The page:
Monday, May 08, 2006

(East Timor Problems) What is really going on?

It is quite difficult to access all the facts of the situation as rumours abound and are not only passed on verbally but are also written up as “truth” by international media outlets (see The role of the international media). However, I will endeavor to tell you what I know from what I have read, seen and heard (shoddy journalism notwithstanding).

The violence started outside the Government Building at about 1:30pm on Friday 28 April and culminated in the loss of lives and the destruction of property including windows, cars, shops and houses. Much of this took place in the village I live next to which is called Tasi Tolu (I will include some photos of the destruction in this village when I get the chance to upload them). There have been no violent incidents since that day.

Five people are confirmed dead. However, the leader of the ‘594’ petitioners claims that this figure is much higher. In response, the government has established an independent commission to investigate these claims and the United Nations Office in Timor Leste (UNOTIL) Human Rights Unit is likewise conducting its own investigating. To date, they have found nothing to indicate that the death toll is more than five persons. It is believed that the leader of the petitioners has made this claim in order to discredit the F-FDTL (army) from which they all were expelled.

Approximately 20,000 people are believed to have either fled Dili or sought refuge in churches. However, given the population of the capital is around 180,000 I would have thought this number would be higher. Certainly my village of Rai Kotu and Tasi Tolu next door have lost the overwhelming majority of its residents.

About one hundred of the petitioners including their leader are hiding up in the hills around Dili and are too scared to come down in fear that they will be physically harmed. The government has guaranteed their safety but the petitioners do not trust the government.

The government has established a new commission (separate to the aforementioned one above) to investigate the claims of the petitioners which will report its findings to the public by 5 August. The commission is comprised of a number of people from government, state, church and civil society. However, the original commission established in February never finished its mandate, engendering little confidence that the second commission will do so. However, the leader of the petitioners has said that the ‘594’ will accept the new commission’s findings and recommendations.

There is no doubt that the leaders of Timor have really messed up. For starters, they were divided on the issue of whether the ‘594’ should have been fired in the first place and this lack of unity further exacerbated growing tensions.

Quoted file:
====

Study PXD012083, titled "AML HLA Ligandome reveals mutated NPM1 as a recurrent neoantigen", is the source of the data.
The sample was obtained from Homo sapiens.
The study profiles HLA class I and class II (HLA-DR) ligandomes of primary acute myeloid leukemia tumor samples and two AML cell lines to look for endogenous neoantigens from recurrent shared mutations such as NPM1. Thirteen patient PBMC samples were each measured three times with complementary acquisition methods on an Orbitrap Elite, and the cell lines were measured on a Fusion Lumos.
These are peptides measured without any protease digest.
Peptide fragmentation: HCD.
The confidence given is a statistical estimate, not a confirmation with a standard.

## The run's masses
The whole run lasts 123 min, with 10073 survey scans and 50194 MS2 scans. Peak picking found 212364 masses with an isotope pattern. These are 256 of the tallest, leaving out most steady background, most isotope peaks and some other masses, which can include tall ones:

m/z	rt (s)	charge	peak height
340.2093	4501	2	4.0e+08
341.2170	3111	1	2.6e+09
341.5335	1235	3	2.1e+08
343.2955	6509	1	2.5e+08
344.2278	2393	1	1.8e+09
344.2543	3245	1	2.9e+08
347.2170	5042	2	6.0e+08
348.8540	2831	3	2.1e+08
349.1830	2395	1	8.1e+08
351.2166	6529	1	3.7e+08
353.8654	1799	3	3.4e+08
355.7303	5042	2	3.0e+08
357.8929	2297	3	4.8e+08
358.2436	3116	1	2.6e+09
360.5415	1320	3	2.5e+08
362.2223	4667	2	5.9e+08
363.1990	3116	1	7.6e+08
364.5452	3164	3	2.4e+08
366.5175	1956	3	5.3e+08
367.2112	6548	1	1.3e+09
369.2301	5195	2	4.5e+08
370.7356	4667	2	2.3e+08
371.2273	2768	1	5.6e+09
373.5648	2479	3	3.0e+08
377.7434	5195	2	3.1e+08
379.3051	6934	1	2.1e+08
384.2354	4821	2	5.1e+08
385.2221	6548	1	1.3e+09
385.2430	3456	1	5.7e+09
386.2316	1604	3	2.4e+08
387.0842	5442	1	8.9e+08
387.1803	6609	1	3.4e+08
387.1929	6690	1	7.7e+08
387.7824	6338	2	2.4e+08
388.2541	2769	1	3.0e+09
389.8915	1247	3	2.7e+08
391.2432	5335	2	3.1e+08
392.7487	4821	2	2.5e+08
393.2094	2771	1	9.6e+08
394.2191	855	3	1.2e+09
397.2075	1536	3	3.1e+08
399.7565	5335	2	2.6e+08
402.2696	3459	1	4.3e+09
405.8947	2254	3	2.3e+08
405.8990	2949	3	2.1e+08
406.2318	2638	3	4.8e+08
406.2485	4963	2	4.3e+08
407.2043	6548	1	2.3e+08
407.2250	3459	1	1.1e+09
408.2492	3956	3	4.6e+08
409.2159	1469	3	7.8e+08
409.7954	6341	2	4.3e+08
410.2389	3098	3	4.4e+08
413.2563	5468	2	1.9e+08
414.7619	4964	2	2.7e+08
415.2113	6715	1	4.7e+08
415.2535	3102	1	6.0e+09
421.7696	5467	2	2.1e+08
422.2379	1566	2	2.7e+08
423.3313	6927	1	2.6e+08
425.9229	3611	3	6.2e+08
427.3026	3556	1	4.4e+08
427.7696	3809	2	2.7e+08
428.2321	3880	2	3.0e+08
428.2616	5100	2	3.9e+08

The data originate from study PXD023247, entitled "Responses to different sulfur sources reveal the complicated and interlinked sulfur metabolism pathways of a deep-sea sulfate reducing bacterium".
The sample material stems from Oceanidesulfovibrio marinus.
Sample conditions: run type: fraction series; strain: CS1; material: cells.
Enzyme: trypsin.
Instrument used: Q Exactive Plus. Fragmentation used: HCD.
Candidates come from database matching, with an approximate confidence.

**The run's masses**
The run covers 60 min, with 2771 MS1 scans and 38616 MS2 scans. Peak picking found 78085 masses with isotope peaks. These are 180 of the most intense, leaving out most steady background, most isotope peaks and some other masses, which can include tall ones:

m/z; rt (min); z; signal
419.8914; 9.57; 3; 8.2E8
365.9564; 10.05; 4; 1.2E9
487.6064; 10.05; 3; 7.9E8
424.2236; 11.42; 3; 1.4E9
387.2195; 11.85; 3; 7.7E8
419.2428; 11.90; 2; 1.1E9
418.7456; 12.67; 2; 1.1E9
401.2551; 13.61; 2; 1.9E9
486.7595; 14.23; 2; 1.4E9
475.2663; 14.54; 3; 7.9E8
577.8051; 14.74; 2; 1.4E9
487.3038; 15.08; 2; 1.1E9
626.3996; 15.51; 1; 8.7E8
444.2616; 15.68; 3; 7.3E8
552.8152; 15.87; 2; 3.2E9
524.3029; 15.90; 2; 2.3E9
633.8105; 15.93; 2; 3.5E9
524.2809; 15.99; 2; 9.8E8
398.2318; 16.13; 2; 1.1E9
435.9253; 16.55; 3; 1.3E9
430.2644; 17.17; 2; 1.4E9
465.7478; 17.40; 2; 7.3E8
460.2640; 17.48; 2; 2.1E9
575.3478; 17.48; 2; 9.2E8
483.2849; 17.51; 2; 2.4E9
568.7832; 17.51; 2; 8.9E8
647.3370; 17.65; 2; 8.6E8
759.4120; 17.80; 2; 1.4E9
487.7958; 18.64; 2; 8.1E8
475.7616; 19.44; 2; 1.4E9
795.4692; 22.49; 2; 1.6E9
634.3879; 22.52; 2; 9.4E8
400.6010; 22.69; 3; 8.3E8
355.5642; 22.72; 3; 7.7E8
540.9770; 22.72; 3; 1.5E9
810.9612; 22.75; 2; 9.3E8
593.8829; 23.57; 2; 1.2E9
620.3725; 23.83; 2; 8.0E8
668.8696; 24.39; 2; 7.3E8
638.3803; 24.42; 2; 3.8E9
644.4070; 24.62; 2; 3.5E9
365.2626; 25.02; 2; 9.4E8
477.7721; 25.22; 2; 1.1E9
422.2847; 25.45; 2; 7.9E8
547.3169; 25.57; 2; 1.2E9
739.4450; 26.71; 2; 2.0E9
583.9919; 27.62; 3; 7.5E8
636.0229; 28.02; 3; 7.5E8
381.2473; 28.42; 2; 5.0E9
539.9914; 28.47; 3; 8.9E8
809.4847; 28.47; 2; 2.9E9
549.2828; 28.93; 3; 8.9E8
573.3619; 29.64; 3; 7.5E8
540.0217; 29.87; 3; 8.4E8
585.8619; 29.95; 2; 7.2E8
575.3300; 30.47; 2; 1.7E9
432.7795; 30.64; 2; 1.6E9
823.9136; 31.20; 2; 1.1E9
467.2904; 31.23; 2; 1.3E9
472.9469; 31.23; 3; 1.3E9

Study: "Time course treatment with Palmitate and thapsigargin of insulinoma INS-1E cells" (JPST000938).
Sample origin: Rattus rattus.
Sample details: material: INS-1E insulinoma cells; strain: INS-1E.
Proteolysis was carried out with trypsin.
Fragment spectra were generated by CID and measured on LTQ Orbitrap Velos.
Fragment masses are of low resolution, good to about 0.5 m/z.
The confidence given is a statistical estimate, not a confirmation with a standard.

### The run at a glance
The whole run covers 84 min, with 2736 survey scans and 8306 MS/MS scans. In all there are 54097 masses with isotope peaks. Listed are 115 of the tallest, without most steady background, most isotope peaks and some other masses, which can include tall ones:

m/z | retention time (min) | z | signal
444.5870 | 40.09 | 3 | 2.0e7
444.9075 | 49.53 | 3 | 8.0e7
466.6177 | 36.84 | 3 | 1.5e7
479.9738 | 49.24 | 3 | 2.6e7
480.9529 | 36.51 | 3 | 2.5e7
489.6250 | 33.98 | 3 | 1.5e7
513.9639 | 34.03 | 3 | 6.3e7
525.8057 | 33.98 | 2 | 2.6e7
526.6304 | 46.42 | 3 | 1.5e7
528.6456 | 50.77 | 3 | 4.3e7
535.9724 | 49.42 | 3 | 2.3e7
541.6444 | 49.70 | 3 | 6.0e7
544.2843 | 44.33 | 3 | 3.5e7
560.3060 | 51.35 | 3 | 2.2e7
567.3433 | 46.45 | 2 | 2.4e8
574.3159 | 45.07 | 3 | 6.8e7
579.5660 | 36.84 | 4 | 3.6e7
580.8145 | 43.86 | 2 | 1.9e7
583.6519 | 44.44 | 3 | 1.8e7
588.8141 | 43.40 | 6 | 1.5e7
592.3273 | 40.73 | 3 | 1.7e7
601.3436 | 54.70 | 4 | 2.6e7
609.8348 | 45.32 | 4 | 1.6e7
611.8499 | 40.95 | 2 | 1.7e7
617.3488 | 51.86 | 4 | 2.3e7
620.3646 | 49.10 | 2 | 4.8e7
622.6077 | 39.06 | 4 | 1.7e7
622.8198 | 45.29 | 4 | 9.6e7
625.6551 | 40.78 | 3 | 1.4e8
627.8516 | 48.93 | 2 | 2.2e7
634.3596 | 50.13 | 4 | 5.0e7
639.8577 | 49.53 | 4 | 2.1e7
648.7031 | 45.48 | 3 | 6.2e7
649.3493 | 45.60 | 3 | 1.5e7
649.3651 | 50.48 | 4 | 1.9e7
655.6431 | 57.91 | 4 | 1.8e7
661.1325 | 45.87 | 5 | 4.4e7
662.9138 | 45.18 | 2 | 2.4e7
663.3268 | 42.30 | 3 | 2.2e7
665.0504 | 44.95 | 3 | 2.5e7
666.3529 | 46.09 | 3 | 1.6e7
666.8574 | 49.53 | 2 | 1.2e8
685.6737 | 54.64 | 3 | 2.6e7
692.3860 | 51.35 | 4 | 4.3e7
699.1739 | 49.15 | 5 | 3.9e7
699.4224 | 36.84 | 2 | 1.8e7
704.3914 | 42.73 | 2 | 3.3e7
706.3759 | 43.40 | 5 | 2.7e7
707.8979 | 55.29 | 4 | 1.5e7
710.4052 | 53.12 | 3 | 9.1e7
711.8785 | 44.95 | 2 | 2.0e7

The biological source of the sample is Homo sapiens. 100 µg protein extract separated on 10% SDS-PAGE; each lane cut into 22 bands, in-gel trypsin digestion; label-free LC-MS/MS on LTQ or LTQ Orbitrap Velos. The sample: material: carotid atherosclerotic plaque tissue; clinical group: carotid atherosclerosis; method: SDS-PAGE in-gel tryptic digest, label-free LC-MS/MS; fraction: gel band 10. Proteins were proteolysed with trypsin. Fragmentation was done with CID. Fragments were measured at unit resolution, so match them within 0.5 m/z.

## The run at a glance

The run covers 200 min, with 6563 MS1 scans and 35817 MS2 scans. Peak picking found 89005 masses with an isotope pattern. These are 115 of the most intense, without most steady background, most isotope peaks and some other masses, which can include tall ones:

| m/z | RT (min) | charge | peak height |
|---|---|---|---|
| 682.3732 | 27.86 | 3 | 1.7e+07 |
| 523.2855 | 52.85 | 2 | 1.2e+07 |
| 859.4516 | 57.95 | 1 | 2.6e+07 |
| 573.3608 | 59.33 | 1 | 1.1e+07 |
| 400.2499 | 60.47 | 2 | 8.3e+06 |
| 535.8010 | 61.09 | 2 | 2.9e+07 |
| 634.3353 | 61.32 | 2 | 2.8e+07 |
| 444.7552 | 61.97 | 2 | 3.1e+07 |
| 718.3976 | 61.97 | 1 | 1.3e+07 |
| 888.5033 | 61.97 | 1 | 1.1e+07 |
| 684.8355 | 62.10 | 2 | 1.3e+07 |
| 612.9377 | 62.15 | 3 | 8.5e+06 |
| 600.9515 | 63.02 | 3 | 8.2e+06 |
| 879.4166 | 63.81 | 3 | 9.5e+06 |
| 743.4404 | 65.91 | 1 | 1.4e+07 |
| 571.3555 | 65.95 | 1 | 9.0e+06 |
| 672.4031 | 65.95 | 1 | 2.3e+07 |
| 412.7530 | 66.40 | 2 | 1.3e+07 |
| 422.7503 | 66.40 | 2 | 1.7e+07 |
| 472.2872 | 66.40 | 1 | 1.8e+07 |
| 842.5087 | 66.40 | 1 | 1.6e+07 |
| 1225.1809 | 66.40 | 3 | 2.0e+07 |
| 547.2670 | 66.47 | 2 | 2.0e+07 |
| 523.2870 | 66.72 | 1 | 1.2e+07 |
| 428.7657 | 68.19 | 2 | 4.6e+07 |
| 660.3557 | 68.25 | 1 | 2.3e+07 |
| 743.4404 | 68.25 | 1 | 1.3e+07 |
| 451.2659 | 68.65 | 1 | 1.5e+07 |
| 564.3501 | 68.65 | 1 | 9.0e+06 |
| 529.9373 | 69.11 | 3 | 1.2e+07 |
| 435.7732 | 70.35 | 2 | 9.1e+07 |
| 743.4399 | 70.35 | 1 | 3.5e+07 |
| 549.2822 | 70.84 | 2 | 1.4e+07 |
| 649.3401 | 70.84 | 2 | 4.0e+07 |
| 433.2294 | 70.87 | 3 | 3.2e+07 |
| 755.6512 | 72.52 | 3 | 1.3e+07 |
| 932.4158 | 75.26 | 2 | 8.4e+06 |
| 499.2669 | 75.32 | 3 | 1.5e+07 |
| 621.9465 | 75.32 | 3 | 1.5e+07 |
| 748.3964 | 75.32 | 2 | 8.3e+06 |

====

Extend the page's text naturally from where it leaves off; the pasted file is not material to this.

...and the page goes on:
Secondly, the original commission they established never completed its mandate. Why?
Thirdly, bringing in the army equipped with large weapons to quell the violence frightened a population all too used to a corrupt and brutal army during the Indonesian occupation. The Timorese have not yet had their own army for long enough to appreciate that it isn’t the same as the Indonesian variety, particularly when the whole issue began with claims of ethnic discrimination within the military itself.
Fourthly, the government did not have in place an effective mechanism with which to combat the myriad of unsubstantiated rumours which caused Dili residents to flee in their thousands. Although, in fairness, I am not sure how anyone could have managed to do this effectively.

It is said by the government that the violence on 28 April was politically motivated in order to bring down the government, or at the very least, the Prime Minister. Various political figures claim that it was initiated by new political parties or groups with their own destabilizing agendas; or elements within the ruling party Fretilin with an agenda to depose the Prime Minister at this month’s national party congress. Some government ministers claim that outside (i.e. overseas) interests are to blame but no one will name names.

The Prime Minister Mari Alkatiri is a deeply unpopular leader. Most Timorese do not like or respect him because he was not present in Timor during the military occupation by Indonesia. He lived in Mozambique where he worked as a university lecturer. Secondly, there are allegations of corruption and nepotism including that his brother obtains many of the road building contracts in Timor. (A friend currently works for Alkatiri’s brother building roads in Dili.)

Fretilin are due to start their annual national congress in the coming week. Many believe that Alkatiri will not be reappointed as the party’s Secretary General (SG) and therefore, will not serve a second term as PM after next year’s election. Given the depth of animosity for the man, and the obvious lack of cohesion he brings to the role, it would not surprise me in the slightest if he fails to be reappointed SG. Timor is a fledgling democracy and it needs leaders who unite not divide the nation, regardless of the person’s other attributes.

The elections are still a year away so I expect many more interesting times ahead. I do hope however that they are not as stressful as the past week has been particularly for the Timorese but I won’t hold my breath. After all, democracy in Timor is a mere four years in the making.

Category: Timor-Leste (East Timor)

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